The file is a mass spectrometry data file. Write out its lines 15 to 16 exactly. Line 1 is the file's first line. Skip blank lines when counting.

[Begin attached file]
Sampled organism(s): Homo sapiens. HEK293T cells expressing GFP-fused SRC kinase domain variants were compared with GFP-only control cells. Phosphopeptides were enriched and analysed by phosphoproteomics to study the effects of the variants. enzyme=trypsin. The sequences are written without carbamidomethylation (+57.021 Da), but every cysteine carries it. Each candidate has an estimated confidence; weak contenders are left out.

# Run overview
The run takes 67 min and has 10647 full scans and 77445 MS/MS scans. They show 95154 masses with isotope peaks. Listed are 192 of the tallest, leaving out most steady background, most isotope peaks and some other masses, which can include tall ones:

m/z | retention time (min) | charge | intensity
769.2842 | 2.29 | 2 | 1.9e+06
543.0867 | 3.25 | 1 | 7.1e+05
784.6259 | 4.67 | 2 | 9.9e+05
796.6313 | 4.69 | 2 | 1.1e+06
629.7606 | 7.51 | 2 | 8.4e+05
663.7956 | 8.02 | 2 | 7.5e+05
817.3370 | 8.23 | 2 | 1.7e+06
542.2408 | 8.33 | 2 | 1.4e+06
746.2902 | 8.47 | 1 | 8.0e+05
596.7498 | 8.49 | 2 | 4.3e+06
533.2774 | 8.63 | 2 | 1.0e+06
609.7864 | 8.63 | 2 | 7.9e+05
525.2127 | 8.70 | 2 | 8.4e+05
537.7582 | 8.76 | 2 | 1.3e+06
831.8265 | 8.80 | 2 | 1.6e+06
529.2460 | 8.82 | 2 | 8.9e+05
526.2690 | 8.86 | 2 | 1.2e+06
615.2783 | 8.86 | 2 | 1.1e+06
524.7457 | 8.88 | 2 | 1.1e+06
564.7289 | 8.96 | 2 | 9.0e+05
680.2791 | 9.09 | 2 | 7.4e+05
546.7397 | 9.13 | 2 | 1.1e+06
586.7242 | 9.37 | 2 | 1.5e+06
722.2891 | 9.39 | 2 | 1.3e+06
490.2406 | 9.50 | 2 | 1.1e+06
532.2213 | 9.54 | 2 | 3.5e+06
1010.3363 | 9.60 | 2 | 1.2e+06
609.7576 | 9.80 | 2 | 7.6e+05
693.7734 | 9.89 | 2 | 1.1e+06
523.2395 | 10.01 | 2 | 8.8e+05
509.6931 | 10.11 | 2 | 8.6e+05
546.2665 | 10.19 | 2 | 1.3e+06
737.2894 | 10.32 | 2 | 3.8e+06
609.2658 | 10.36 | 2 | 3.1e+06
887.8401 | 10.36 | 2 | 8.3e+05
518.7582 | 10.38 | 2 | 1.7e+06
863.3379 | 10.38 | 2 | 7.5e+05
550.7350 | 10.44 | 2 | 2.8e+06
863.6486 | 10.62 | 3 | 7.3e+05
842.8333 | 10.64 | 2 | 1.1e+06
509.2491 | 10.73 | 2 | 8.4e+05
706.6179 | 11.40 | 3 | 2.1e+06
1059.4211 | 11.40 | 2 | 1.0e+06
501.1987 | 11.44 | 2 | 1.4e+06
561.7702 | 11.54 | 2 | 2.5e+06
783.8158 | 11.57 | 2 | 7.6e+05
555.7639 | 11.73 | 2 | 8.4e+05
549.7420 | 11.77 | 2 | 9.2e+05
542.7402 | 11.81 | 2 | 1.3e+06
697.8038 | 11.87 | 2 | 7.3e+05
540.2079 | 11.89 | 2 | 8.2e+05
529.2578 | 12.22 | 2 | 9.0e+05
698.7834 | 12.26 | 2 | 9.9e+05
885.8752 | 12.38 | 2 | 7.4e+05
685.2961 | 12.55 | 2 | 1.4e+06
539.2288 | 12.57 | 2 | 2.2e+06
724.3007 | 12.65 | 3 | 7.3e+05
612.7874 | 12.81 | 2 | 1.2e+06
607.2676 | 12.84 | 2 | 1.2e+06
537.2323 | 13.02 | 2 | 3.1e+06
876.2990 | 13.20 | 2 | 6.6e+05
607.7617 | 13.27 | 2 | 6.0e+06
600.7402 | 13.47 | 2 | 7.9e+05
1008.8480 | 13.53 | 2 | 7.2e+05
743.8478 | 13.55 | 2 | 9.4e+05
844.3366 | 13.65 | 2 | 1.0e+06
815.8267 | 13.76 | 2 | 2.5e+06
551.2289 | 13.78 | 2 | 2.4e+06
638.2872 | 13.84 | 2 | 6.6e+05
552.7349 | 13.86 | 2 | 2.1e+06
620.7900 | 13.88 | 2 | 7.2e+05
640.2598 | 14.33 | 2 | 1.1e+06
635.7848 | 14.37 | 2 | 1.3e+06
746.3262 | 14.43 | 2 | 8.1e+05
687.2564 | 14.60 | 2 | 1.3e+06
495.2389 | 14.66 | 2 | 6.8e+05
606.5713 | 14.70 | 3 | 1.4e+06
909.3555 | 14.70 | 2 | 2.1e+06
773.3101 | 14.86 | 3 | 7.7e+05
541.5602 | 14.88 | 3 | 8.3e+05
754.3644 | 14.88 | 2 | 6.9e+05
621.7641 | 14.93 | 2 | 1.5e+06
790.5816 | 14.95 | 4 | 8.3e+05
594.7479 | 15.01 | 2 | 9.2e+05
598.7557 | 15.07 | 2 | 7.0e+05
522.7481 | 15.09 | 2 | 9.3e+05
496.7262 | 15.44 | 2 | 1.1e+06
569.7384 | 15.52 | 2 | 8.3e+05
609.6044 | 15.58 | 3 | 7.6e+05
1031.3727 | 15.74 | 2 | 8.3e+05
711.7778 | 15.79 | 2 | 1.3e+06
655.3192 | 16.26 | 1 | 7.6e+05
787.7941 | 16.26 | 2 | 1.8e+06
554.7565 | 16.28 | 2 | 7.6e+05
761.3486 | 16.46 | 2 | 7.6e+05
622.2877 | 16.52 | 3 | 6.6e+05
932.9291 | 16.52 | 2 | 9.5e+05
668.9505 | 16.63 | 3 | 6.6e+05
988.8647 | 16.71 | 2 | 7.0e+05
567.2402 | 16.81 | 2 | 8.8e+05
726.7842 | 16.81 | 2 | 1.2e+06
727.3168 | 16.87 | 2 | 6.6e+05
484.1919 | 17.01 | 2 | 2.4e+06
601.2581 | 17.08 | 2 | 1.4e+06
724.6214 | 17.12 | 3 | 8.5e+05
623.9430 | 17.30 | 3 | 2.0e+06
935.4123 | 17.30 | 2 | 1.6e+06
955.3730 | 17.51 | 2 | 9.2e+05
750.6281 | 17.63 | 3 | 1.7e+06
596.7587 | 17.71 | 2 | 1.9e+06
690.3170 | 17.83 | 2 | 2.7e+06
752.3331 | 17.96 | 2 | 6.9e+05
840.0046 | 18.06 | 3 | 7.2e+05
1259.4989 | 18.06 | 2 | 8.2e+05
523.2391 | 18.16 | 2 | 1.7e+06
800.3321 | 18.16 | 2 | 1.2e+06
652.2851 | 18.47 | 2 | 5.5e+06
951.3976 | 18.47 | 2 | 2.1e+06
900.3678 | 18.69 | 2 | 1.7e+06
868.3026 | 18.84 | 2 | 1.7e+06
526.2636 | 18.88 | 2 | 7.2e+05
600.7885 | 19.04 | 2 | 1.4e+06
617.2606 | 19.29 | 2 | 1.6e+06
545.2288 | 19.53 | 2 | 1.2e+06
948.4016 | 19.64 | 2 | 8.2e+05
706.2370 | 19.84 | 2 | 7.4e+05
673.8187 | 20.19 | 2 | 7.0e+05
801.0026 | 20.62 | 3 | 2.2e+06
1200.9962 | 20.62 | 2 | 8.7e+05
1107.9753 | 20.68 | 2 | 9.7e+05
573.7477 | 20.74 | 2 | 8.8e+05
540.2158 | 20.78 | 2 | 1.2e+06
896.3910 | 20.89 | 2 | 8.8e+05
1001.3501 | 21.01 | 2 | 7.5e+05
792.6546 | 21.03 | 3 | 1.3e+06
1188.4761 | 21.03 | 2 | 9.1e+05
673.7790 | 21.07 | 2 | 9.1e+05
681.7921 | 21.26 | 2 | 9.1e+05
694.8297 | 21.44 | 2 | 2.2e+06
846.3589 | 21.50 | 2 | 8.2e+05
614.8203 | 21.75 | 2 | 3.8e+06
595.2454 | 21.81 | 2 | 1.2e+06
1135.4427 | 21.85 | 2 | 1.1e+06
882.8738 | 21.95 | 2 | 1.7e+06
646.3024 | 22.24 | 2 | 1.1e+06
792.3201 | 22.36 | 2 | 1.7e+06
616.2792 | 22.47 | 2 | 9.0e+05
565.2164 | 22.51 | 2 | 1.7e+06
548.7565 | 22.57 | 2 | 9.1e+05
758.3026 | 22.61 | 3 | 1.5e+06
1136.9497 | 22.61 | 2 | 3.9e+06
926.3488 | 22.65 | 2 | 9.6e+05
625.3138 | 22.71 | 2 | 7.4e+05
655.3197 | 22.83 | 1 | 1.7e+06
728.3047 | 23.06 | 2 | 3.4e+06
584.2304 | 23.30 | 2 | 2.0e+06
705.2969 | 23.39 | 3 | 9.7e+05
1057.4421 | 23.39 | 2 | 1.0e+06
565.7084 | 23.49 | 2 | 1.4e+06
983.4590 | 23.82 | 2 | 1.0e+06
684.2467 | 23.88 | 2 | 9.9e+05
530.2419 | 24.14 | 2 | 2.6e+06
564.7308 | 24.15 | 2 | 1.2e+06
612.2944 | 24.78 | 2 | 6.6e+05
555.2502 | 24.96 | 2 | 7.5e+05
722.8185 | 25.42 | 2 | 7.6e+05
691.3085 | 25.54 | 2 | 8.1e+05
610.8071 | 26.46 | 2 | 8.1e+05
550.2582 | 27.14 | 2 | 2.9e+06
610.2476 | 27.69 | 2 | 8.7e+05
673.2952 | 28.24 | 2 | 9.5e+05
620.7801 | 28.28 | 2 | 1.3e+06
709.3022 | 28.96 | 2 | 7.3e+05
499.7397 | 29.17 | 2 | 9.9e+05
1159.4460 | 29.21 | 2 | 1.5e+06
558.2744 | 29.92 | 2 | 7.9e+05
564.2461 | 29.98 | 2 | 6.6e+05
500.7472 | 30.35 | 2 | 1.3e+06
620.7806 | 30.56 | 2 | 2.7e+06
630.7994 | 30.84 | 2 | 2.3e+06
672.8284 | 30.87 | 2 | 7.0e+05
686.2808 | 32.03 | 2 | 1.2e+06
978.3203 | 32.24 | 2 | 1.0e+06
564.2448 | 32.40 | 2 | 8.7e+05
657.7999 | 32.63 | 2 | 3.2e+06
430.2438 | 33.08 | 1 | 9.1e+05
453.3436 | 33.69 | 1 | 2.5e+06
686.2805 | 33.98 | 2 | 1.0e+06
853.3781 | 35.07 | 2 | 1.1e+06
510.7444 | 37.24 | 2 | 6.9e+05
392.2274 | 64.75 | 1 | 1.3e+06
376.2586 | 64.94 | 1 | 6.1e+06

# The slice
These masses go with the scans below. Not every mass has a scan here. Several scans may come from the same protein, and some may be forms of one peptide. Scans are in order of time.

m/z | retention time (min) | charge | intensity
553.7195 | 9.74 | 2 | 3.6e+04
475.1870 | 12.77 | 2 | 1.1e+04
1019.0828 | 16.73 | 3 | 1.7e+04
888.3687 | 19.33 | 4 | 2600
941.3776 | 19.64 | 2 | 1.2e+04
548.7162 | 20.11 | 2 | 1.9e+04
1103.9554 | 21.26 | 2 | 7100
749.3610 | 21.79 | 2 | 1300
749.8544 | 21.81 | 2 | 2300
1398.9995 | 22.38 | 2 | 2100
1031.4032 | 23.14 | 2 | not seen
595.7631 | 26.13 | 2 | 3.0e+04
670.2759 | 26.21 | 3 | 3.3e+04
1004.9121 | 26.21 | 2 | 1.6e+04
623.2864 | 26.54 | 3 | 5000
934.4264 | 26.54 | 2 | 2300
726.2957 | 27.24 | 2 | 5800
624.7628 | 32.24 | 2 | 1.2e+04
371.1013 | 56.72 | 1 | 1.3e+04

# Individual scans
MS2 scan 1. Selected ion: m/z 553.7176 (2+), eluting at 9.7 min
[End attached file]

533.2774 | 8.63 | 2 | 1.0e+06
609.7864 | 8.63 | 2 | 7.9e+05